Juan Uys

Week x — IGD720 results


The IGD720 assignment results are in.

I want to focus on one particular bit of feedback from the tutor:

I really enjoyed reading about your opinion on targeting the market versus making something you feel passionate about. This is a rather controversial topic as we had discussed in previous webinars, as there is supporting evidence that gives credence to both sides of the debate. You began to tease out a fine analysis into this, and appreciate you are currently undecided overall, but what would you say is your conclusion? This is not something I can provide an answer to, unfortunately, but here is a small hint based on my experience in this domain so far: How do you get your game in front of as many people as possible?

How do you get your game in front of as many people as possible?

Jonathan Blow stumbles upon good designs as he’s developing (Game Maker’s Toolkit 2016). My naive take might be: make something no-one’s seen before, and share the work frequently (devlogs, screenshots, GIF, Twitter #screenshotsaturday, etc). Your niche will start following you. When you get greenlit, they’ll start wish-listing you. Like Jonathan Blow, you’ll have happy accidents along the way to make your game really unique. No amount of research would have told Jonathan Blow to make Braid.

Then it dawned on me that, perhaps research is not about finding out what game to make, but finding out how to better sell the game I’m making. So, market research (and subsequently marketing and public relations) helps you find your audience, and better appeal to that audience and selling directly to them, while you get to make the game you want to make. Right?

I suppose when it comes to researching what people want, I guess I’m kinda continuously doing that in a light/casual/observational way already. I’m seeing what sells, I’m seeing what people like, etc. I follow analysts (like Simon Carless, for instance). I see what’s trending (e.g. party games for ~4 players, or battle royale games, games for change), etc. I can see that folks are tired of retro pixel graphics. I know which saturated (yet popular) genres to avoid (action, adventure, RPG) so I’m not drowned out. (I might be completely wrong here!)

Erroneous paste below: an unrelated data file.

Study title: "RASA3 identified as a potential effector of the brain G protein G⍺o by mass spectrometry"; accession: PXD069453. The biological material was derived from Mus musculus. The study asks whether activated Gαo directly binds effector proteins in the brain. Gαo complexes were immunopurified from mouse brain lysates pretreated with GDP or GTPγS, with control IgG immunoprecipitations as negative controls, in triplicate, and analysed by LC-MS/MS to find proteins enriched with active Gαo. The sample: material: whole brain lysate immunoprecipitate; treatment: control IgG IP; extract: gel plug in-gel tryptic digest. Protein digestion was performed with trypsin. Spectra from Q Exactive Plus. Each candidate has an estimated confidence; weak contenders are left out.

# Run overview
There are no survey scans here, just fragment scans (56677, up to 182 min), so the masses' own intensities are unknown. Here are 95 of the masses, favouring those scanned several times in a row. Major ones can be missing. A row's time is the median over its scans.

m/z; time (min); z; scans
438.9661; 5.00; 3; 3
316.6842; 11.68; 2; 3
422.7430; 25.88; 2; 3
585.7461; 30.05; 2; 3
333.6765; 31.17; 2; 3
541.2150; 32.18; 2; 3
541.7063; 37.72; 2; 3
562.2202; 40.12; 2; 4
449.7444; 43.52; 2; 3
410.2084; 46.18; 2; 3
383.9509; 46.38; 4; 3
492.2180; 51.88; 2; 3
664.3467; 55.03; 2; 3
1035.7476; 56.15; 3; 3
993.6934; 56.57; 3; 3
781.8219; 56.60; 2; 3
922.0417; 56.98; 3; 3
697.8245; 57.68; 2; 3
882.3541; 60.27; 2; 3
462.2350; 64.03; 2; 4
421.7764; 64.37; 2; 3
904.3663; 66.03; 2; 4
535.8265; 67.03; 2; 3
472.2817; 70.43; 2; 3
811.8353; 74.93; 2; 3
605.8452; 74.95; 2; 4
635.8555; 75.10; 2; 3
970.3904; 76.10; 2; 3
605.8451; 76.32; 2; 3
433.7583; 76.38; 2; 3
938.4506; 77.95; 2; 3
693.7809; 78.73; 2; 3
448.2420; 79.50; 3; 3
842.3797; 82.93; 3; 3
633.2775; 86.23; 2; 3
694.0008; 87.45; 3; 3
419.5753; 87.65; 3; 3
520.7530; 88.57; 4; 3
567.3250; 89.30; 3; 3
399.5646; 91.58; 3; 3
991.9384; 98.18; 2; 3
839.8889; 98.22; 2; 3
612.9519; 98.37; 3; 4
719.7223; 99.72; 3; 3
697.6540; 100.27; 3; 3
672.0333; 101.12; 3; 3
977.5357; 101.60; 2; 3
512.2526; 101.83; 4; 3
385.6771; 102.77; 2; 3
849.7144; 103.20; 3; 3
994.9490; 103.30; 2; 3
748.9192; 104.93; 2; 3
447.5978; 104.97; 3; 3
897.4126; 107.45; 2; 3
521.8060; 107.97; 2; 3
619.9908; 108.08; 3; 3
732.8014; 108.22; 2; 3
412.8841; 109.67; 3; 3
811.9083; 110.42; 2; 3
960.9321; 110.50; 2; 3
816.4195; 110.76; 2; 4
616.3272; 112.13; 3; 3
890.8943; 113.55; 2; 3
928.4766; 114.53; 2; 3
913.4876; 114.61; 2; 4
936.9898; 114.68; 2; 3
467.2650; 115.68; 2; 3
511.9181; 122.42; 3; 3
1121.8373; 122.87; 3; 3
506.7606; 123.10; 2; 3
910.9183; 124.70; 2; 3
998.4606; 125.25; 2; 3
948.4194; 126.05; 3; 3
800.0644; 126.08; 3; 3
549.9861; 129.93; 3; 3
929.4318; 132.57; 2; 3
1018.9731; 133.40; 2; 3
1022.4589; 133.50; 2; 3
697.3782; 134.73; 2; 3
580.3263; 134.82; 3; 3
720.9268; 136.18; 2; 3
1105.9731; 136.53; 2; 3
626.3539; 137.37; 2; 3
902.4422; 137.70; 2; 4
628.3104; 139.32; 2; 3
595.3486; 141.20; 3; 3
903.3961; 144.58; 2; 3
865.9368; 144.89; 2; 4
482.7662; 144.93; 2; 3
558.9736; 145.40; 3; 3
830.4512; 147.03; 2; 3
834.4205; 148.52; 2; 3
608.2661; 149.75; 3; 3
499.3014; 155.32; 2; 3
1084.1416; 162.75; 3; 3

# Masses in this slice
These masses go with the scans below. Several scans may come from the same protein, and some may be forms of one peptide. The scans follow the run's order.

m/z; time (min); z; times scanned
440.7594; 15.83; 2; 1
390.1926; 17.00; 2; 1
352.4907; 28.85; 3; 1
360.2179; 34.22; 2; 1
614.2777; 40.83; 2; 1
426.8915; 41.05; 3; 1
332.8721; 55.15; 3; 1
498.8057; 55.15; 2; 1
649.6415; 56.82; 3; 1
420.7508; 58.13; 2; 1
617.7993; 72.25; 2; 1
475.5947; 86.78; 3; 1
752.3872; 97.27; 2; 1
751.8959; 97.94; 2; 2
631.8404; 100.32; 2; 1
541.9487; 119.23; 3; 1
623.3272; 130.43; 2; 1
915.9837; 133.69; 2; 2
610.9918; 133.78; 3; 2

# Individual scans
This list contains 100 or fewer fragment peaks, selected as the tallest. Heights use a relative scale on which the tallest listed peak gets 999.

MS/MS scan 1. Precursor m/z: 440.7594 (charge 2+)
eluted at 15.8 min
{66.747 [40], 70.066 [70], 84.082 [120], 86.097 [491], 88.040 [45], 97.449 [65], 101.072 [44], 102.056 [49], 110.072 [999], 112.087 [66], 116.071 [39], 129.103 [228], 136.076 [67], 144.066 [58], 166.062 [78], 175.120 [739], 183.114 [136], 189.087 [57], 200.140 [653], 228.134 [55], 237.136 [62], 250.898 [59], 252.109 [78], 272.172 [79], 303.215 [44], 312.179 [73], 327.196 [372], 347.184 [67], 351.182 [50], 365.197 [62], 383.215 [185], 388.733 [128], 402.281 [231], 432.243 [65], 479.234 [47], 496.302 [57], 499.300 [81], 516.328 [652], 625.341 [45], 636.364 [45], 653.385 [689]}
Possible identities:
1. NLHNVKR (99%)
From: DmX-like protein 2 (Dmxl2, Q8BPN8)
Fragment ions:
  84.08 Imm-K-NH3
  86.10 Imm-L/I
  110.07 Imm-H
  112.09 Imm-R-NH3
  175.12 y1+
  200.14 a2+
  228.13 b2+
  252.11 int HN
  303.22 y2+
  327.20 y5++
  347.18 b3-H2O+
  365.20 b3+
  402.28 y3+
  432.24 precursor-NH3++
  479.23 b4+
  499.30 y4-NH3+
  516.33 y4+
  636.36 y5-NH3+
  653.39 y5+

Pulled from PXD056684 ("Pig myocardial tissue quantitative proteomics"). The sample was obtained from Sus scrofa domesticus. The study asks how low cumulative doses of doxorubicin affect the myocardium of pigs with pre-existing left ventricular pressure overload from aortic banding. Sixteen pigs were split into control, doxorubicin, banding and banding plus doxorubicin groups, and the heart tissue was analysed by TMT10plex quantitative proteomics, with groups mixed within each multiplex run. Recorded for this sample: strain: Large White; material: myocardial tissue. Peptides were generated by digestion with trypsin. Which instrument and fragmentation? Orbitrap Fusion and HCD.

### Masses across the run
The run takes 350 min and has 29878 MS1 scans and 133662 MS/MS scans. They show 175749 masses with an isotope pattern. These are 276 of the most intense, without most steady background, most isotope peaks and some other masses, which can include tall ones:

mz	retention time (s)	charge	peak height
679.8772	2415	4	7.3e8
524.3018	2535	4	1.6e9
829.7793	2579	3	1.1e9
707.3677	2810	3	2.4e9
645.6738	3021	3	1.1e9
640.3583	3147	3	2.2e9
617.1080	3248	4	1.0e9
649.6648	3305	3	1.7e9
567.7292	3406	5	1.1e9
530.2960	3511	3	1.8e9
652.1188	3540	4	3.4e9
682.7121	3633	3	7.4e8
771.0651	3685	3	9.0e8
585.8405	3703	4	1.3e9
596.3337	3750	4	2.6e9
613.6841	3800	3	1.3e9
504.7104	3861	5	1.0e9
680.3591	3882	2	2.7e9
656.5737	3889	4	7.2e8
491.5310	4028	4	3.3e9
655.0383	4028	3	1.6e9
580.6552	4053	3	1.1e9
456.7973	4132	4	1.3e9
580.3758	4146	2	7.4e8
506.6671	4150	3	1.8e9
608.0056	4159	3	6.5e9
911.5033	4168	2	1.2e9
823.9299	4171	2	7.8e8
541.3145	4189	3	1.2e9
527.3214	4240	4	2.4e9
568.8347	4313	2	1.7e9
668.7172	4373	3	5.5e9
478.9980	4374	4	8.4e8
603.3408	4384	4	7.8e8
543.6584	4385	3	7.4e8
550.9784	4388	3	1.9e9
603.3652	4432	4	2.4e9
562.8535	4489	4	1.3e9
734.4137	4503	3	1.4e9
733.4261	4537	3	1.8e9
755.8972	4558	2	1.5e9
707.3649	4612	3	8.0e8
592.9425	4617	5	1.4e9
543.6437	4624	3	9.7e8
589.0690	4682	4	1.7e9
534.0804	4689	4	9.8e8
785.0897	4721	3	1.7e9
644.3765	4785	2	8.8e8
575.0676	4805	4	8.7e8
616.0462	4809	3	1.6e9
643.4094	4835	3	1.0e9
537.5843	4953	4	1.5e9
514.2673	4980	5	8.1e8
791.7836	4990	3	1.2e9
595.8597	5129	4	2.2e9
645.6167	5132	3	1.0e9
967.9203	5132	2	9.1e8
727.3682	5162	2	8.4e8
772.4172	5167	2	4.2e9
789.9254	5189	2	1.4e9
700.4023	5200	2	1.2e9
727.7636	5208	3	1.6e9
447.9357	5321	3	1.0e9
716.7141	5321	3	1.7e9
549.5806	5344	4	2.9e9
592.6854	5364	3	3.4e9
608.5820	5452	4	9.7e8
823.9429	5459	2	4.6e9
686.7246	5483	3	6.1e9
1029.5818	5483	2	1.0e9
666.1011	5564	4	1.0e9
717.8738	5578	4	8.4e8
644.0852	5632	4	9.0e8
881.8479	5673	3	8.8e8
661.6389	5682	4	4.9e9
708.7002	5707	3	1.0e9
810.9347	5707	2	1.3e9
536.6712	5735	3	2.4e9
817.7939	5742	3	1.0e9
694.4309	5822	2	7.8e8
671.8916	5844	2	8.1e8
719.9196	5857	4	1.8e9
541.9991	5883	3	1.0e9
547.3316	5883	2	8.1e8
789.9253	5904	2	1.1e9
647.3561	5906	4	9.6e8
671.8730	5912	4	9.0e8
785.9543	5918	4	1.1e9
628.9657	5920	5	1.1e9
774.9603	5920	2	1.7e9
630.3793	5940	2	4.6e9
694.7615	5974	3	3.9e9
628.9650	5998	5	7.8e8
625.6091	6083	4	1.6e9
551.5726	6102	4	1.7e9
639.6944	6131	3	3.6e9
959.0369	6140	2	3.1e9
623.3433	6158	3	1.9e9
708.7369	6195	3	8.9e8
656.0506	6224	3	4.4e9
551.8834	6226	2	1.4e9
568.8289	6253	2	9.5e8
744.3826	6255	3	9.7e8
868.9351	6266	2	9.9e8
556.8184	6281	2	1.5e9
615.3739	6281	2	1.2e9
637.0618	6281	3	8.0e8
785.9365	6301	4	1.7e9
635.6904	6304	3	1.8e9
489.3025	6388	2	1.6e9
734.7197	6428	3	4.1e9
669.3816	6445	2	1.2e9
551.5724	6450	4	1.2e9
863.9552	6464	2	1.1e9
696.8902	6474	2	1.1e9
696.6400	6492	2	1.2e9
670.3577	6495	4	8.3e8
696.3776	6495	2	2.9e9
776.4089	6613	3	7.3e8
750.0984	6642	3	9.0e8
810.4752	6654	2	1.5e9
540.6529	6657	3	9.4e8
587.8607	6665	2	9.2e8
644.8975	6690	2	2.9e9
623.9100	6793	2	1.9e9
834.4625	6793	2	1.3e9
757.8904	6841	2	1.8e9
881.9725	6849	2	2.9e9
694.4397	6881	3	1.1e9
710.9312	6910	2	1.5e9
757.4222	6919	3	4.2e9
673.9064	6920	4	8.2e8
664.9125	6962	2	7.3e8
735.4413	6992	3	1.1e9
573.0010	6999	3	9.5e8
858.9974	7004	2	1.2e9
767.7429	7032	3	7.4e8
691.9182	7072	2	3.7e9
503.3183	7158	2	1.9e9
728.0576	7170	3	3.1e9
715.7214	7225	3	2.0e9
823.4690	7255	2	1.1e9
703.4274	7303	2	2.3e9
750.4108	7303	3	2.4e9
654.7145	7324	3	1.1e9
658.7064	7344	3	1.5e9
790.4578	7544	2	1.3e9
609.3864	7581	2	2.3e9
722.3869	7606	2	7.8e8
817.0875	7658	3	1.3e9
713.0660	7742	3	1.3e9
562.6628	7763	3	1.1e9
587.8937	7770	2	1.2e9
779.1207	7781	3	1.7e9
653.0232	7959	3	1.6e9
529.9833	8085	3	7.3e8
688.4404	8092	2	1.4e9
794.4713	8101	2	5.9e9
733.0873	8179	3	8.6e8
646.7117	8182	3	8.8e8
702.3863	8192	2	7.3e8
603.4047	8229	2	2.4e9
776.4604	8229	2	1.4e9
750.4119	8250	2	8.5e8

I bounced a few ideas off my tutor, and he replied:

We work in a sector that very much benefits from the fact that we aren’t necessarily offering a competing “product” to fill a need, so to speak, but are instead faced with the challenge of competing for a gamer’s time and attention. If your plan is still to become a full-time developer, hopefully making a steady income, I wholeheartedly recommend carrying out some research and exploiting what is currently trending in the indie space at the moment.

Which led me to think: So, for instance, I can make any genre of game, and the market research might inform which features to add (e.g. local multi-player); who the target audience is; which localities to localise for; which countries to employ which marketing strategies for, which in turn determines what marketing materials to use, on which channels, and which times of day; when to release; what success would look like (e.g. 1000 sales in first week, and 10K on the long tail); which Twitch/Youtube streamers to reach out to; iterating the games strengths/weaknesses; coming up with a business plan and pitch deck in case I need to ask for extra money; if this was the 90s, what to put on the box - that kind of thing?

I suppose I’m jumping the gun a bit here, and we’ll learn all about market research in the next module.

Perhaps market research is finding your 1000 true fans? A game for everyone is a game for no-one, right? Kevin Kelly (founder of Wired mag) wrote about 1000 true fans, and is something I take to heart (Kelly 2008). I’m leaning towards setting up something like the sokpop collective one day, where I make something every month for my true fans, who will gladly pay me (and my maybe-team) a monthly sub for anything I come up with. (I’ll have to think hard about the approach, so it’s not a slow-burn for too long, or never take off at all. Or perhaps catering for 1000 true fans is really hard.)

Anyway, the feedback on my essay left me with a lot of questions, and no doubt I’ll find some answers in the next module.

Be prepared to persevere; often your first game will only bring you limited returns, yet your first published title acts as a vital initial step in building up a catalogue of titles, expanding your community of followers and ultimately earning a solid, regular income.

(Hill-Whittall 2015)


  1. HILL-WHITTALL, Richard. 2015. The Indie Game Developer Handbook. Burlington, MA: Focal Press.
  2. KELLY, Kevin. 2008. “1,000 True Fans.” The Technium. Available at: https://kk.org/thetechnium/1000-true-fans/ [accessed 5 Jul 2021].
  3. GAME MAKER’S TOOLKIT. 2016. “How Jonathan Blow Designs a Puzzle.” Available at: https://www.youtube.com/watch?v=2zK8ItePe3Y [accessed 21 Jun 2021].

This post is part of my critical reflective journal and was written during week x of the module co-creative development.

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